Monday, June 9, 2008

Remaking a Great Nation

Mark Steyn skewers the pretensions of Sen. Obama who wants to "remake this great nation" and promises, for good measure, to halt the ocean's rise:

The short version of the Democratic Party primary campaign is that the media fell in love with Barack Obama but the Democratic electorate declined to.

"I felt this thrill going up my leg," said MSNBC's Chris Matthews after one of the senator's speeches. "I mean, I don't have that too often." Au contraire, Chris and the rest of the gang seem to be getting the old tingle up the thigh hairs on a nightly basis. If Obama is political Viagra, the media are at that stage in the ad where the announcer warns that, if leg tingles persist for more than six months, see your doctor.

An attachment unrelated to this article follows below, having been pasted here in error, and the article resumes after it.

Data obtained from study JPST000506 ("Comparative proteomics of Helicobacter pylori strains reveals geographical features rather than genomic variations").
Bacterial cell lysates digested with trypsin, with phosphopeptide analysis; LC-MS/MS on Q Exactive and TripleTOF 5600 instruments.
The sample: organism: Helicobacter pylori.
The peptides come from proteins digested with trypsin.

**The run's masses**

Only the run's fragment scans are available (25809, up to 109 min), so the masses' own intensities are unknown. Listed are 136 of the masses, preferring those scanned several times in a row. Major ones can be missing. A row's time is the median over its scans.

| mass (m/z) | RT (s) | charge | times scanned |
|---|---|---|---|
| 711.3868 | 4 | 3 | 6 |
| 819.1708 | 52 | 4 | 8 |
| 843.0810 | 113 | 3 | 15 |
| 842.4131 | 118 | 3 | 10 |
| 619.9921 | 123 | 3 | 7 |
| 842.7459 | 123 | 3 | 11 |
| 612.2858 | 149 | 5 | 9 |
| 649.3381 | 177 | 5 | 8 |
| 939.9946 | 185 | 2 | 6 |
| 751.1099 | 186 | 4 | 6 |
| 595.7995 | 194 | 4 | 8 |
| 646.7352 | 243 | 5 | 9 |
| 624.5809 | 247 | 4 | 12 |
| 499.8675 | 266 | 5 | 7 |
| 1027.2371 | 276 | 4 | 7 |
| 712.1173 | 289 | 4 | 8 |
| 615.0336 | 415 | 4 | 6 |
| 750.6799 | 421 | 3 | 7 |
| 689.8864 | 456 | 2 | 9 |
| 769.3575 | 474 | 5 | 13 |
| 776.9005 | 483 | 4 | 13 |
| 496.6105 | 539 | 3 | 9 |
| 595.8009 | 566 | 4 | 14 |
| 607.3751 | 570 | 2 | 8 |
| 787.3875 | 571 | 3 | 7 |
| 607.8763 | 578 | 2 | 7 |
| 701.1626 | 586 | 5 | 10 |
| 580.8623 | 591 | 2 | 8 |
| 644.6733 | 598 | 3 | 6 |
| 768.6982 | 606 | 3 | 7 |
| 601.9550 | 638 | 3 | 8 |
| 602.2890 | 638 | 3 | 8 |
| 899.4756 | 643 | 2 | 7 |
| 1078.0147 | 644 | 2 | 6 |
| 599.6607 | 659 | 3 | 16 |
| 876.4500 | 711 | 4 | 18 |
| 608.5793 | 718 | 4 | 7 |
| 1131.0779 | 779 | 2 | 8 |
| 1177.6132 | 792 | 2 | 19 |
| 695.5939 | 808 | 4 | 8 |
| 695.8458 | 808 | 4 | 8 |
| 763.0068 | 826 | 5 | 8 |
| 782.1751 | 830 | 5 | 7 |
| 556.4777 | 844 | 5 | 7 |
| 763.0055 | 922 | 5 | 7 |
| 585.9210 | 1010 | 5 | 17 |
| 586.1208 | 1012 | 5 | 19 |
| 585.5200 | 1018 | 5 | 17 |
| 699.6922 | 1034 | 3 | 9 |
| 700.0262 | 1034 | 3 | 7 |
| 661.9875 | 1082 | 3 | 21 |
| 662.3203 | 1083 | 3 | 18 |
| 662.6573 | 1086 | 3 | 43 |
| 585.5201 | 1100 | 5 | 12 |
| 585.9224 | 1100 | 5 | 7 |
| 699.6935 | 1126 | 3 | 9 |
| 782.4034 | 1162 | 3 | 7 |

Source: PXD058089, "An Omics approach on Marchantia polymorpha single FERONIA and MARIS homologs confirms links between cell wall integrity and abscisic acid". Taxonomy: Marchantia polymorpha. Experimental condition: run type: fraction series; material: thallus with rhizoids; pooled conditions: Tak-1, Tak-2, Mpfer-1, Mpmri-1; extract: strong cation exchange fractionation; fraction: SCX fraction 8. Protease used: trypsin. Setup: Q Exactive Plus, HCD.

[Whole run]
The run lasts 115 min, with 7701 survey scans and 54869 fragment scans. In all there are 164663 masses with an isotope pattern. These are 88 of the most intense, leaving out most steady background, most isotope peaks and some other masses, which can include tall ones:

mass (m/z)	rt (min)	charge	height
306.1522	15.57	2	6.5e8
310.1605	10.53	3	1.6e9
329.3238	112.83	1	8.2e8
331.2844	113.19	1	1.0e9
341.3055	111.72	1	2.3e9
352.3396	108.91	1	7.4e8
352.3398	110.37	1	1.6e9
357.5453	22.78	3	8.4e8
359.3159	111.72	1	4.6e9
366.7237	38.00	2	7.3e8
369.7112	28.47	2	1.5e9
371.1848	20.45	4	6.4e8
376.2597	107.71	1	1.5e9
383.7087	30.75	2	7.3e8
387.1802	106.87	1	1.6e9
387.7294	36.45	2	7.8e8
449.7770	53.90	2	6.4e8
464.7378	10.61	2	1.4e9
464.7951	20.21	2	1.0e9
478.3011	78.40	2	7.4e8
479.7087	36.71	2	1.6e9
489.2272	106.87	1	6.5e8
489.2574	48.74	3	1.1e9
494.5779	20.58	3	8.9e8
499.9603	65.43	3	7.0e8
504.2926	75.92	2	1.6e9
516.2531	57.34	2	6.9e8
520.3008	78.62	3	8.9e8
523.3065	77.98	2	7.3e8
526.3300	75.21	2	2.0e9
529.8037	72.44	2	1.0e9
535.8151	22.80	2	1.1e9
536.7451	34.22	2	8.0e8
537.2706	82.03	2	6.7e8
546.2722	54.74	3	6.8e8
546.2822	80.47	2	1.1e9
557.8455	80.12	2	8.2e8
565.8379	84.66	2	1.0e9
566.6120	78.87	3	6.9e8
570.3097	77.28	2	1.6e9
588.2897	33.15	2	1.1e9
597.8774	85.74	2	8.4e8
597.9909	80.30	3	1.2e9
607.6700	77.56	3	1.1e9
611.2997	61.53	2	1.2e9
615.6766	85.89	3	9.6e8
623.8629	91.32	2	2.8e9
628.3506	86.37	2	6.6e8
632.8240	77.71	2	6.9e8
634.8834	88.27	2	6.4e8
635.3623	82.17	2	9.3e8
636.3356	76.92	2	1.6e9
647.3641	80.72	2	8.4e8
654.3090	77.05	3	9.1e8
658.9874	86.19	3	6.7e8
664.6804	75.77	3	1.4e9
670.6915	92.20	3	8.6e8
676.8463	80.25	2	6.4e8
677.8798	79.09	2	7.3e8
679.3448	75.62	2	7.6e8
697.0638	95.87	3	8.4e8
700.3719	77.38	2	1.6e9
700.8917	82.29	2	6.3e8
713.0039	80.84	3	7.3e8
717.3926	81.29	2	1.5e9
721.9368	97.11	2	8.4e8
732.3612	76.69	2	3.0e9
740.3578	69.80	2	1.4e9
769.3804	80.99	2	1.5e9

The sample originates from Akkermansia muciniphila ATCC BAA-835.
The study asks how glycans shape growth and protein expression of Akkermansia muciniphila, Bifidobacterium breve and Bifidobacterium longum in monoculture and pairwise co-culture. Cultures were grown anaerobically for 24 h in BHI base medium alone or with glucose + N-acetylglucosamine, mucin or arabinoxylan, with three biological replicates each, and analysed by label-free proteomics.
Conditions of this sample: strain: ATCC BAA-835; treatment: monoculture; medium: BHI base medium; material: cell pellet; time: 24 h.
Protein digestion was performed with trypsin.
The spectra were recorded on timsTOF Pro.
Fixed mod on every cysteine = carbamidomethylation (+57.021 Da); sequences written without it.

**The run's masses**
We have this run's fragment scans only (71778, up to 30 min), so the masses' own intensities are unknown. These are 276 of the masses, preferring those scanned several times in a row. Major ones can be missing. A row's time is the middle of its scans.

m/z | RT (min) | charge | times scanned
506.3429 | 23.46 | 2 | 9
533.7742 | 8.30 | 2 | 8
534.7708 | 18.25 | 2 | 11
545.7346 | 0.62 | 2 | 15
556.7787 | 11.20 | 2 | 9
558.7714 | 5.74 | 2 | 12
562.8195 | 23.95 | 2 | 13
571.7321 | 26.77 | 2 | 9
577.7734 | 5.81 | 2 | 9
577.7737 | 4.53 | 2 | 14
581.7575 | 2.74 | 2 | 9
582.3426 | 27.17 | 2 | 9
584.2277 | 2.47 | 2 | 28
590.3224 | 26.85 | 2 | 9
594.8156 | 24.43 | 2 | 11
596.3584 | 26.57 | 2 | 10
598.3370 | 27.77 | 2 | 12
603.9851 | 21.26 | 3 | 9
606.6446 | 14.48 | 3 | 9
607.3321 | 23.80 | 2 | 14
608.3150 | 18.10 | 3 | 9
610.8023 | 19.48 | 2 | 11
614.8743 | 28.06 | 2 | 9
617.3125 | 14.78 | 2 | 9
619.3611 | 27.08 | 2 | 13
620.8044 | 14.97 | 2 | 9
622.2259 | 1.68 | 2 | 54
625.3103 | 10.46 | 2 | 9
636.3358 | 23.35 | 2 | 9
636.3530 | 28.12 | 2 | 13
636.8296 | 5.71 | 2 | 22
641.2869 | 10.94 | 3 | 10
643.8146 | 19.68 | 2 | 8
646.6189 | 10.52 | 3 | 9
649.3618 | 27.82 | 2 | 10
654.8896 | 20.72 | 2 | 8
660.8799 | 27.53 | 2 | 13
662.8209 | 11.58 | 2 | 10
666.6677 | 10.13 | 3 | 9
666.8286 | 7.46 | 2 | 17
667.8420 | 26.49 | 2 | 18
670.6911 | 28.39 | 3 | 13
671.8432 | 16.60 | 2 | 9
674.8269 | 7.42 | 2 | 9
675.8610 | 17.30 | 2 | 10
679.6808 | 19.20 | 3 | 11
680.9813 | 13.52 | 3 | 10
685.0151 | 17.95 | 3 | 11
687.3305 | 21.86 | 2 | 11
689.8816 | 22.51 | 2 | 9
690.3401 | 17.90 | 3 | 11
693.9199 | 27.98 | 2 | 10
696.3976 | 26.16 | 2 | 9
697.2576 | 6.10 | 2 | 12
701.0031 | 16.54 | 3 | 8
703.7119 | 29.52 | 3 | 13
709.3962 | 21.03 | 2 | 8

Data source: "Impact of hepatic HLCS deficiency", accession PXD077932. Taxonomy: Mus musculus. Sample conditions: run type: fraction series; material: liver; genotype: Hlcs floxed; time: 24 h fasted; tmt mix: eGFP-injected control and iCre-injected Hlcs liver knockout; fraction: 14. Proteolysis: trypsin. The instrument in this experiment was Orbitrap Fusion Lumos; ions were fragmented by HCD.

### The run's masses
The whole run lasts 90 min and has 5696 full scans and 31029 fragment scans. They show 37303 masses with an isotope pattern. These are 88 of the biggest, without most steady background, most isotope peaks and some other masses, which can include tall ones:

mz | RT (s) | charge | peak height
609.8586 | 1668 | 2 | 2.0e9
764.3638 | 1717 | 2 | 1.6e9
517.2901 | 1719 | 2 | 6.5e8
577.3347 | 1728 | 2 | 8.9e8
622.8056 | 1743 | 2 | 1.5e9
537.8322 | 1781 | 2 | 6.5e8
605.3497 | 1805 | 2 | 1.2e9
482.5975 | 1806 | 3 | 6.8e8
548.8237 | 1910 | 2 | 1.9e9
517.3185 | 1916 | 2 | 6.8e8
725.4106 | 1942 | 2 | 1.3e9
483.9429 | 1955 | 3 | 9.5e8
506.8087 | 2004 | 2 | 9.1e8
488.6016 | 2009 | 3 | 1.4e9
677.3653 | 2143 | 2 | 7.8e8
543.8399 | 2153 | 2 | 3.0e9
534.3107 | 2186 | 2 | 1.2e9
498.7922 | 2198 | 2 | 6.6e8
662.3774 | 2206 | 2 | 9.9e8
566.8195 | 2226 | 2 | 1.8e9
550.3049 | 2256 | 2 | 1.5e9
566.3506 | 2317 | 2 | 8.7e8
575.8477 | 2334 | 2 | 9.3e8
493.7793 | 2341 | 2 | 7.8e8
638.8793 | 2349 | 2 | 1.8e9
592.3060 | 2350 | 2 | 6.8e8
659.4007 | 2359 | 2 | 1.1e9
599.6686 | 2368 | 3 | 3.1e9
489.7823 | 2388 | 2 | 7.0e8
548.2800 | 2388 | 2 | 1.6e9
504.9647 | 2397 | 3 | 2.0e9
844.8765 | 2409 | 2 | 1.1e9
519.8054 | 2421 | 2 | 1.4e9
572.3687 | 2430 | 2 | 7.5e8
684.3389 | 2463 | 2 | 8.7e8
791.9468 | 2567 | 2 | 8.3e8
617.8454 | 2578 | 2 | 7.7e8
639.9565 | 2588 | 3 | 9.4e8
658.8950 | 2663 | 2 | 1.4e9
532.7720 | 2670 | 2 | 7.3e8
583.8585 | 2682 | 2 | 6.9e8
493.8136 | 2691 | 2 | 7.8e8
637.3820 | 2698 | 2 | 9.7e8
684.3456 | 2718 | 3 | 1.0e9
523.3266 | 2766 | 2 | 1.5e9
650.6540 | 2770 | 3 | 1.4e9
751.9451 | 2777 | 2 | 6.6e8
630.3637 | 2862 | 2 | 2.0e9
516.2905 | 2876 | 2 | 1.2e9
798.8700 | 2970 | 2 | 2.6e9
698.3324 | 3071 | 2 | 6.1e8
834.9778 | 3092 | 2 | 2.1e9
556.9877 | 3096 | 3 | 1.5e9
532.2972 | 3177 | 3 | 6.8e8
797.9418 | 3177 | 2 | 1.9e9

Out there in the voting booths, however, Democrat legs stayed admirably unthrilled. The more the media told Hillary she was toast, and she should get the hell out of it and let Obama romp to victory, the more Democrats insisted on voting for her. The more the media insisted Barack was inevitable, the less inclined the voters were to get with the program. On the strength of Chris Matthews' vibrating calves, Sen. Obama raised a ton of money - over $300 million - and massively outspent Sen. Clinton, but he didn't really get any bang for his buck. In the end, he crawled over the finish line. The Obama Express came a-hurtlin' down the track at 2 miles an hour.